There are 21 types of disabilities identified under the Rights of Persons with Disabilities Act, 2016 (PwD Act, 2016). These fall under the categories of locomotor disability, visual disability, hearing disability, speech and language disability, mental retardation/ intellectual disability, mental illness, and other disabilities.
The NSS 76th Round report based on this classification finds a prevalence of disability (percentage of PwD in the population) of 2.2% in India, with a higher prevalence in rural areas (2.3%) than in urban areas (2.0%), and higher among males (2.4%) than among females (1.9%). According to the Report, only 28% of the total disabled people have Disability Certificates (which is about only 73 lakh out of 2.6 crore disabled people). Only 21.8% of the individuals receive government aid, 1.8% receive aid from organizations other than government and 76.4% do not receive any aid.
The policy decision of a lockdown is not sensitive to the population of the elderly and PwD in its entirety. According to the two reports, around 4% PwD live alone and 14% of the elderly population is dependent on others (caregivers). Frequent visits to hospitals and rehabilitation centres are often a requirement.
The caregivers – although immensely vital - may be hesitant to provide their services in the current scenario due to the increased risk of infection. When practising a seemingly basic habit of handwashing might be contingent upon the ability to access and use a facility to do so, following other safety guidelines would be similarly conditional, for the segments of the elderly and disabled that are further at risk in isolation.
According to the Ministry of Health and Family Welfare (MoHFW), about 63% of the Coronavirus related deaths are in the age cohort of 60+.
A lack of accessible information and its dissemination, a faulty built-in environment and negative social attitudes towards PwD are matters of grave concern, particularly as these times put their lives and livelihood at serious risk.
Persons with visual disabilities rely highly on the sense of touch (reading Braille, providing inputs on electronic devices, using canes etc) for mobility and work, thus increasing their risk of getting infected.
Many of the quarantine centres don’t have PwD/ elderly friendly infrastructure like lifts or disabled-friendly toilets. This needs to be taken cognizance of and addressed swiftly.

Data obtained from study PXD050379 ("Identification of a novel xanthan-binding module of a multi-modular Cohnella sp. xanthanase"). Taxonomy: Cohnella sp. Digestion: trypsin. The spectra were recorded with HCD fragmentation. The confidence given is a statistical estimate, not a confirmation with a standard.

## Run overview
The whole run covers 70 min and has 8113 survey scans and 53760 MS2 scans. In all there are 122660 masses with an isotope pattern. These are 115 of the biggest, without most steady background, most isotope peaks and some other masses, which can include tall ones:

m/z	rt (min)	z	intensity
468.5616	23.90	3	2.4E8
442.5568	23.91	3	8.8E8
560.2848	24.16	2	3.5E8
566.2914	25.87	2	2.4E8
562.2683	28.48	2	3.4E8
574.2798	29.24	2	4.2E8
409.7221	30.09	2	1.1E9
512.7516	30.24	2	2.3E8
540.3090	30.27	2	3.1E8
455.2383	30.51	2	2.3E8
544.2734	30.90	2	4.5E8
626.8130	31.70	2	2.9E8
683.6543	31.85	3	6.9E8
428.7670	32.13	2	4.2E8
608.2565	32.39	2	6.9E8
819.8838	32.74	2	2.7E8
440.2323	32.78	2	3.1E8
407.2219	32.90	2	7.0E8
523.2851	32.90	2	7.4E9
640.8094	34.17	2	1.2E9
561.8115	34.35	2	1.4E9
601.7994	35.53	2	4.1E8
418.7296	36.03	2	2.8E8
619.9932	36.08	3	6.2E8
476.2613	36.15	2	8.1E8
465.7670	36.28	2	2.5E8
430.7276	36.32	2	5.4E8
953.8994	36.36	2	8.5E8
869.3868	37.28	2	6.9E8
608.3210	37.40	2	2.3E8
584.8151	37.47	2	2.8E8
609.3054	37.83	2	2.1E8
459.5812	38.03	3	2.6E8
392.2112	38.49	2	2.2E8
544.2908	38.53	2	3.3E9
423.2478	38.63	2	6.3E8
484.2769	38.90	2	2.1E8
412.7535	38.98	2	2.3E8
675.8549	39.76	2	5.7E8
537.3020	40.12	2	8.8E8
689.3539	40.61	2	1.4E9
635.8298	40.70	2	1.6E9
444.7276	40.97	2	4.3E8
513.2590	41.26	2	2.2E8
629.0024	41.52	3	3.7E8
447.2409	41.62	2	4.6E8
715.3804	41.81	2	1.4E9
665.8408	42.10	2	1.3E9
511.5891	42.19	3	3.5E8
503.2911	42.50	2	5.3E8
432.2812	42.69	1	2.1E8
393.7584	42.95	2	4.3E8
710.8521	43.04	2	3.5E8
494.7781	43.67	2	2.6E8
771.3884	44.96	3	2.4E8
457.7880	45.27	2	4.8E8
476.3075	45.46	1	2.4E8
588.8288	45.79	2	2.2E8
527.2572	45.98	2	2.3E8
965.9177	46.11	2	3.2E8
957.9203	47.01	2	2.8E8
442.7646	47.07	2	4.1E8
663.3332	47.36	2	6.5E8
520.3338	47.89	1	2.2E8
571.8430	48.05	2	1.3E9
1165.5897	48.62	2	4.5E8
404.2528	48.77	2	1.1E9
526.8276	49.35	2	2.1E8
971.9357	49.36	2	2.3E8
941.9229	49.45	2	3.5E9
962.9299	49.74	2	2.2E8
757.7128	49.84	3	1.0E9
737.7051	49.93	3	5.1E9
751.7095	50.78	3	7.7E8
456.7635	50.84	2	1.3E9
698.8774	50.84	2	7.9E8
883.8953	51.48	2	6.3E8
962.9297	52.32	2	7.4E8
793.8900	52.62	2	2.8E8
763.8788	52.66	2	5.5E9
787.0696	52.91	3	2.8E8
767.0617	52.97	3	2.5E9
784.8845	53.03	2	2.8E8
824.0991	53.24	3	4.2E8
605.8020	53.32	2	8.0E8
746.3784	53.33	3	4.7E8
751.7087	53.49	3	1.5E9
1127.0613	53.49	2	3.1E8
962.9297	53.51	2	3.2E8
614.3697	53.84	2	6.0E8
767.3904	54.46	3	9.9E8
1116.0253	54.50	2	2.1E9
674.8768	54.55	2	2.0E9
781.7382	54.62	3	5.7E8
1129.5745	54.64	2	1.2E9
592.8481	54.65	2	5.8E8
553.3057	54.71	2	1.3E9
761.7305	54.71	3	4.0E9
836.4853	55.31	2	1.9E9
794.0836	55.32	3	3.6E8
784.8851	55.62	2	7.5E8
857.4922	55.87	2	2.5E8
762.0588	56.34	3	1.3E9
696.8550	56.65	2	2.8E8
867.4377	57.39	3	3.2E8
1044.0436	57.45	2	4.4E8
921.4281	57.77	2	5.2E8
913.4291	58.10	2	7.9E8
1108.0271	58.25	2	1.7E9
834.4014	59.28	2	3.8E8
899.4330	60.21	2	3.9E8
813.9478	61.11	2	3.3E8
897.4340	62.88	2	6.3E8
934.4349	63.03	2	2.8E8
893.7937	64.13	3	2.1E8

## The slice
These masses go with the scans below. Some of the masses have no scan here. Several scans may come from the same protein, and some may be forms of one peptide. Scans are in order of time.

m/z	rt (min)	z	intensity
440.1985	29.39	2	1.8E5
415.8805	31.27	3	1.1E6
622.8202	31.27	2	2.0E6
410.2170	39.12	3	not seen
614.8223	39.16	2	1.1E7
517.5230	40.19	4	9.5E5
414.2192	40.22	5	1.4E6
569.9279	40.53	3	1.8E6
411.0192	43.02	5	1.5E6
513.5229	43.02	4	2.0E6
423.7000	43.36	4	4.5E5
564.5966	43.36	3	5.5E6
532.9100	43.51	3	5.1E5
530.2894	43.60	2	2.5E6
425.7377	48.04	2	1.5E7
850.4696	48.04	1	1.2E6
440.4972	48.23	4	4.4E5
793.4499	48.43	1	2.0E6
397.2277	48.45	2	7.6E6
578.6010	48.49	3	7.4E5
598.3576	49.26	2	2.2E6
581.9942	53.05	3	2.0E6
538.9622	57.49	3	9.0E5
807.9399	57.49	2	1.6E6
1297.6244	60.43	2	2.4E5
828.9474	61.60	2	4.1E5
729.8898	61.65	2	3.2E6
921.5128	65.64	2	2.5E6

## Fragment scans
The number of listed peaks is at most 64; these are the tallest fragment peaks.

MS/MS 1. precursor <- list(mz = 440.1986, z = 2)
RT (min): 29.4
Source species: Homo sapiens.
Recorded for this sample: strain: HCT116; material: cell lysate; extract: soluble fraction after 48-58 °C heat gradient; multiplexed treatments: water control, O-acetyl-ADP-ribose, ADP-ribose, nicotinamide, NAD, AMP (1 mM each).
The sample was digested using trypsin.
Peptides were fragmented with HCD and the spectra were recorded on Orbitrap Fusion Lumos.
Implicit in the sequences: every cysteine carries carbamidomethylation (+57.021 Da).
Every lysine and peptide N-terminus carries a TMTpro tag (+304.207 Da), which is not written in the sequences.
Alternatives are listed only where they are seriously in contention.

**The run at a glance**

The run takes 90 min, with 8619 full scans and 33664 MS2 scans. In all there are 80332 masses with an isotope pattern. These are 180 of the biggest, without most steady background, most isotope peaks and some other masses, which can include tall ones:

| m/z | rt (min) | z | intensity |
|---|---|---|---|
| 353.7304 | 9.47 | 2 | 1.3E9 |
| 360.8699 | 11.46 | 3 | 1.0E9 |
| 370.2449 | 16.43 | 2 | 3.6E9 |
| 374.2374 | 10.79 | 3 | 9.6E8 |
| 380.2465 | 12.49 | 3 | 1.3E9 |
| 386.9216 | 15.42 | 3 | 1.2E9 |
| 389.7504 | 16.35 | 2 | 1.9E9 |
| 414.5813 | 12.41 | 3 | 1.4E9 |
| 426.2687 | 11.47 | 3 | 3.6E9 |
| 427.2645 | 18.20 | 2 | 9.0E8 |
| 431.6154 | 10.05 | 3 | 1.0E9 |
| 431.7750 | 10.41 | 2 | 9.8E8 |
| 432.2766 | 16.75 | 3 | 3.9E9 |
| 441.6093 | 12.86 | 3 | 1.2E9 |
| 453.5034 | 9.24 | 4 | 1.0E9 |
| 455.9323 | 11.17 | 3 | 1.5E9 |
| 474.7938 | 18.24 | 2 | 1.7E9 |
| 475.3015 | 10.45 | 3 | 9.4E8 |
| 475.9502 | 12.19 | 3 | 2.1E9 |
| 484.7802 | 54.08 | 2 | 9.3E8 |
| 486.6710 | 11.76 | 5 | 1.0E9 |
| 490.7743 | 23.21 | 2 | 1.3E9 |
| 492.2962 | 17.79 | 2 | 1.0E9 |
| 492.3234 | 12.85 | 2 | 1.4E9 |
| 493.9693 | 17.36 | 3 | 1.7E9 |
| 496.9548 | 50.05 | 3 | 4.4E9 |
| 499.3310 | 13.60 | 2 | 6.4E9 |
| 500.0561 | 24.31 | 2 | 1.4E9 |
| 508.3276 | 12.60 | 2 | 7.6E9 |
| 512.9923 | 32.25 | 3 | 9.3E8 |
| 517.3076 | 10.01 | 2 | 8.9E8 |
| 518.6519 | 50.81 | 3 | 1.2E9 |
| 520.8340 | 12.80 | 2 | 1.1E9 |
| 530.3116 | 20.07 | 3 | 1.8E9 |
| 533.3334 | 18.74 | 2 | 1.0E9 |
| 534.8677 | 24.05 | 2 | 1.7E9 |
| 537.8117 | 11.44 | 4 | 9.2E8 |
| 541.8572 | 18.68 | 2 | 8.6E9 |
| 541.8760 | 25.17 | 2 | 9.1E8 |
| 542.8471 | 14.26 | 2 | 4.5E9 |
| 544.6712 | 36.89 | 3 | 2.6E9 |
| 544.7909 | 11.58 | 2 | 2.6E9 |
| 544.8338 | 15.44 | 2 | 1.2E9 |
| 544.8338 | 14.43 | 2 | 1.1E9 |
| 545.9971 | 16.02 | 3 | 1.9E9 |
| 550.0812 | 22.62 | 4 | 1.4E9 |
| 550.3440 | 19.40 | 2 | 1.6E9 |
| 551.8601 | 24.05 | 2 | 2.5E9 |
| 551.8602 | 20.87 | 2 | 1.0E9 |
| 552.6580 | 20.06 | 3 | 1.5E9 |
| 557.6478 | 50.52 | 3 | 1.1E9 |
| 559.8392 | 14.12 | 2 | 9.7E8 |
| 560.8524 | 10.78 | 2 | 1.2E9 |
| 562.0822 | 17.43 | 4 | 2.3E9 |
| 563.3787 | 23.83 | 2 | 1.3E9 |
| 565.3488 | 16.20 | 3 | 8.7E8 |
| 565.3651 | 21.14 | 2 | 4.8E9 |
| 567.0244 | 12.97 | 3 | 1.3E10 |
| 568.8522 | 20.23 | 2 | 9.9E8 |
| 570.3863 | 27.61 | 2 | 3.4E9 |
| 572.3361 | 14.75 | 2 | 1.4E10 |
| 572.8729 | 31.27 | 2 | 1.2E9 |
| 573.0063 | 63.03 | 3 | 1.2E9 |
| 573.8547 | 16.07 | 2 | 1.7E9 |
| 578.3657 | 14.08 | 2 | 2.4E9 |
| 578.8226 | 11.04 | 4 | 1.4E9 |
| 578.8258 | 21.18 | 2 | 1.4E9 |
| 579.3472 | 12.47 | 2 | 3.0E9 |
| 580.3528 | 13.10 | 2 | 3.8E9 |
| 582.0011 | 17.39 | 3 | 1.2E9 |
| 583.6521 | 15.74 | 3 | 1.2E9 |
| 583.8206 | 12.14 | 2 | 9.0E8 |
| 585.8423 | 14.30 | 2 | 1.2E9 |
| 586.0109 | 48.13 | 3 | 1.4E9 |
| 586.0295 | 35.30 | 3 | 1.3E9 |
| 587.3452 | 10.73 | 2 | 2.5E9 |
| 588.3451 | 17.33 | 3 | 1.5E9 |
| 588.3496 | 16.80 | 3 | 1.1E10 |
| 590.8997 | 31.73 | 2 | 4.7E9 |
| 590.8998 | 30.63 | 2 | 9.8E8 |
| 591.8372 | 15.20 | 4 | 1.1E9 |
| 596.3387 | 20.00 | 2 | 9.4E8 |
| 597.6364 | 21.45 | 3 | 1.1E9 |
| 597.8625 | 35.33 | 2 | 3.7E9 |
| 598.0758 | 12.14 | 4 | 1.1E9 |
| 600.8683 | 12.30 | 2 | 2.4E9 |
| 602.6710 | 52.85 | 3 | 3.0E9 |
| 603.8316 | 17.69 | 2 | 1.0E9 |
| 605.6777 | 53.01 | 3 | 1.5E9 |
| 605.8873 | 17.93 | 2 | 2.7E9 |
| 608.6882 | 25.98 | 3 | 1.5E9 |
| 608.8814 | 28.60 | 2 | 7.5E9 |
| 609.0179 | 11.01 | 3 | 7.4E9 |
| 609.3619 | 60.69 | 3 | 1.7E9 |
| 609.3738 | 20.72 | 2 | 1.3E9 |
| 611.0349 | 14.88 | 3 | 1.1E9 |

Government Policies, Acts, and the Welfare Framework
The Nodal Union Ministry responsible for senior citizens and PwD is the Ministry for Social Justice and Empowerment (MoSJE). For providing more effective provisions for the elderly, the Maintenance and Welfare of Parents and Senior Citizens Act, 2007 was initiated.
Further, the National Policy for Senior Citizens, 2011 was aimed at the welfare of older persons, and underlined the value of an “age-integrated society”. It laid out eight areas of intervention: income security in old age, healthcare, safety and security, housing, productive ageing, welfare, multi-generational bonding, and media.
The Integrated Programme for Senior Citizens is a significant Central Sector Scheme here. Its main objective is to “improve the quality of life of Senior Citizens by providing basic amenities like shelter, food, medical care and entertainment opportunities and by encouraging productive and active ageing through providing support for capacity building of State/ UT Governments/ Non-Governmental Organizations (NGOs)/ Panchayati Raj Institutions/ local bodies and the community at large.”
The Department for Empowerment of Persons with Disabilities (Divyangjan) under the MoSJE caters to the needs of the disabled communities. It administers three Acts: The Rights of Persons with Disabilities Act, 2016; The National Trust for the Welfare of Persons with Autism, Cerebral Palsy, Mental Retardation and Multiple Disabilities Act, 1999, and the Rehabilitation Council of India Act, 1992.
The National Policy for Persons with Disabilities was released by MoSJE in 2006. It focused on prevention of disabilities, rehabilitation measures (physical strategies, education, economic rehabilitation), women and children with disabilities, a barrier-free environment, social security and other crucial aspects.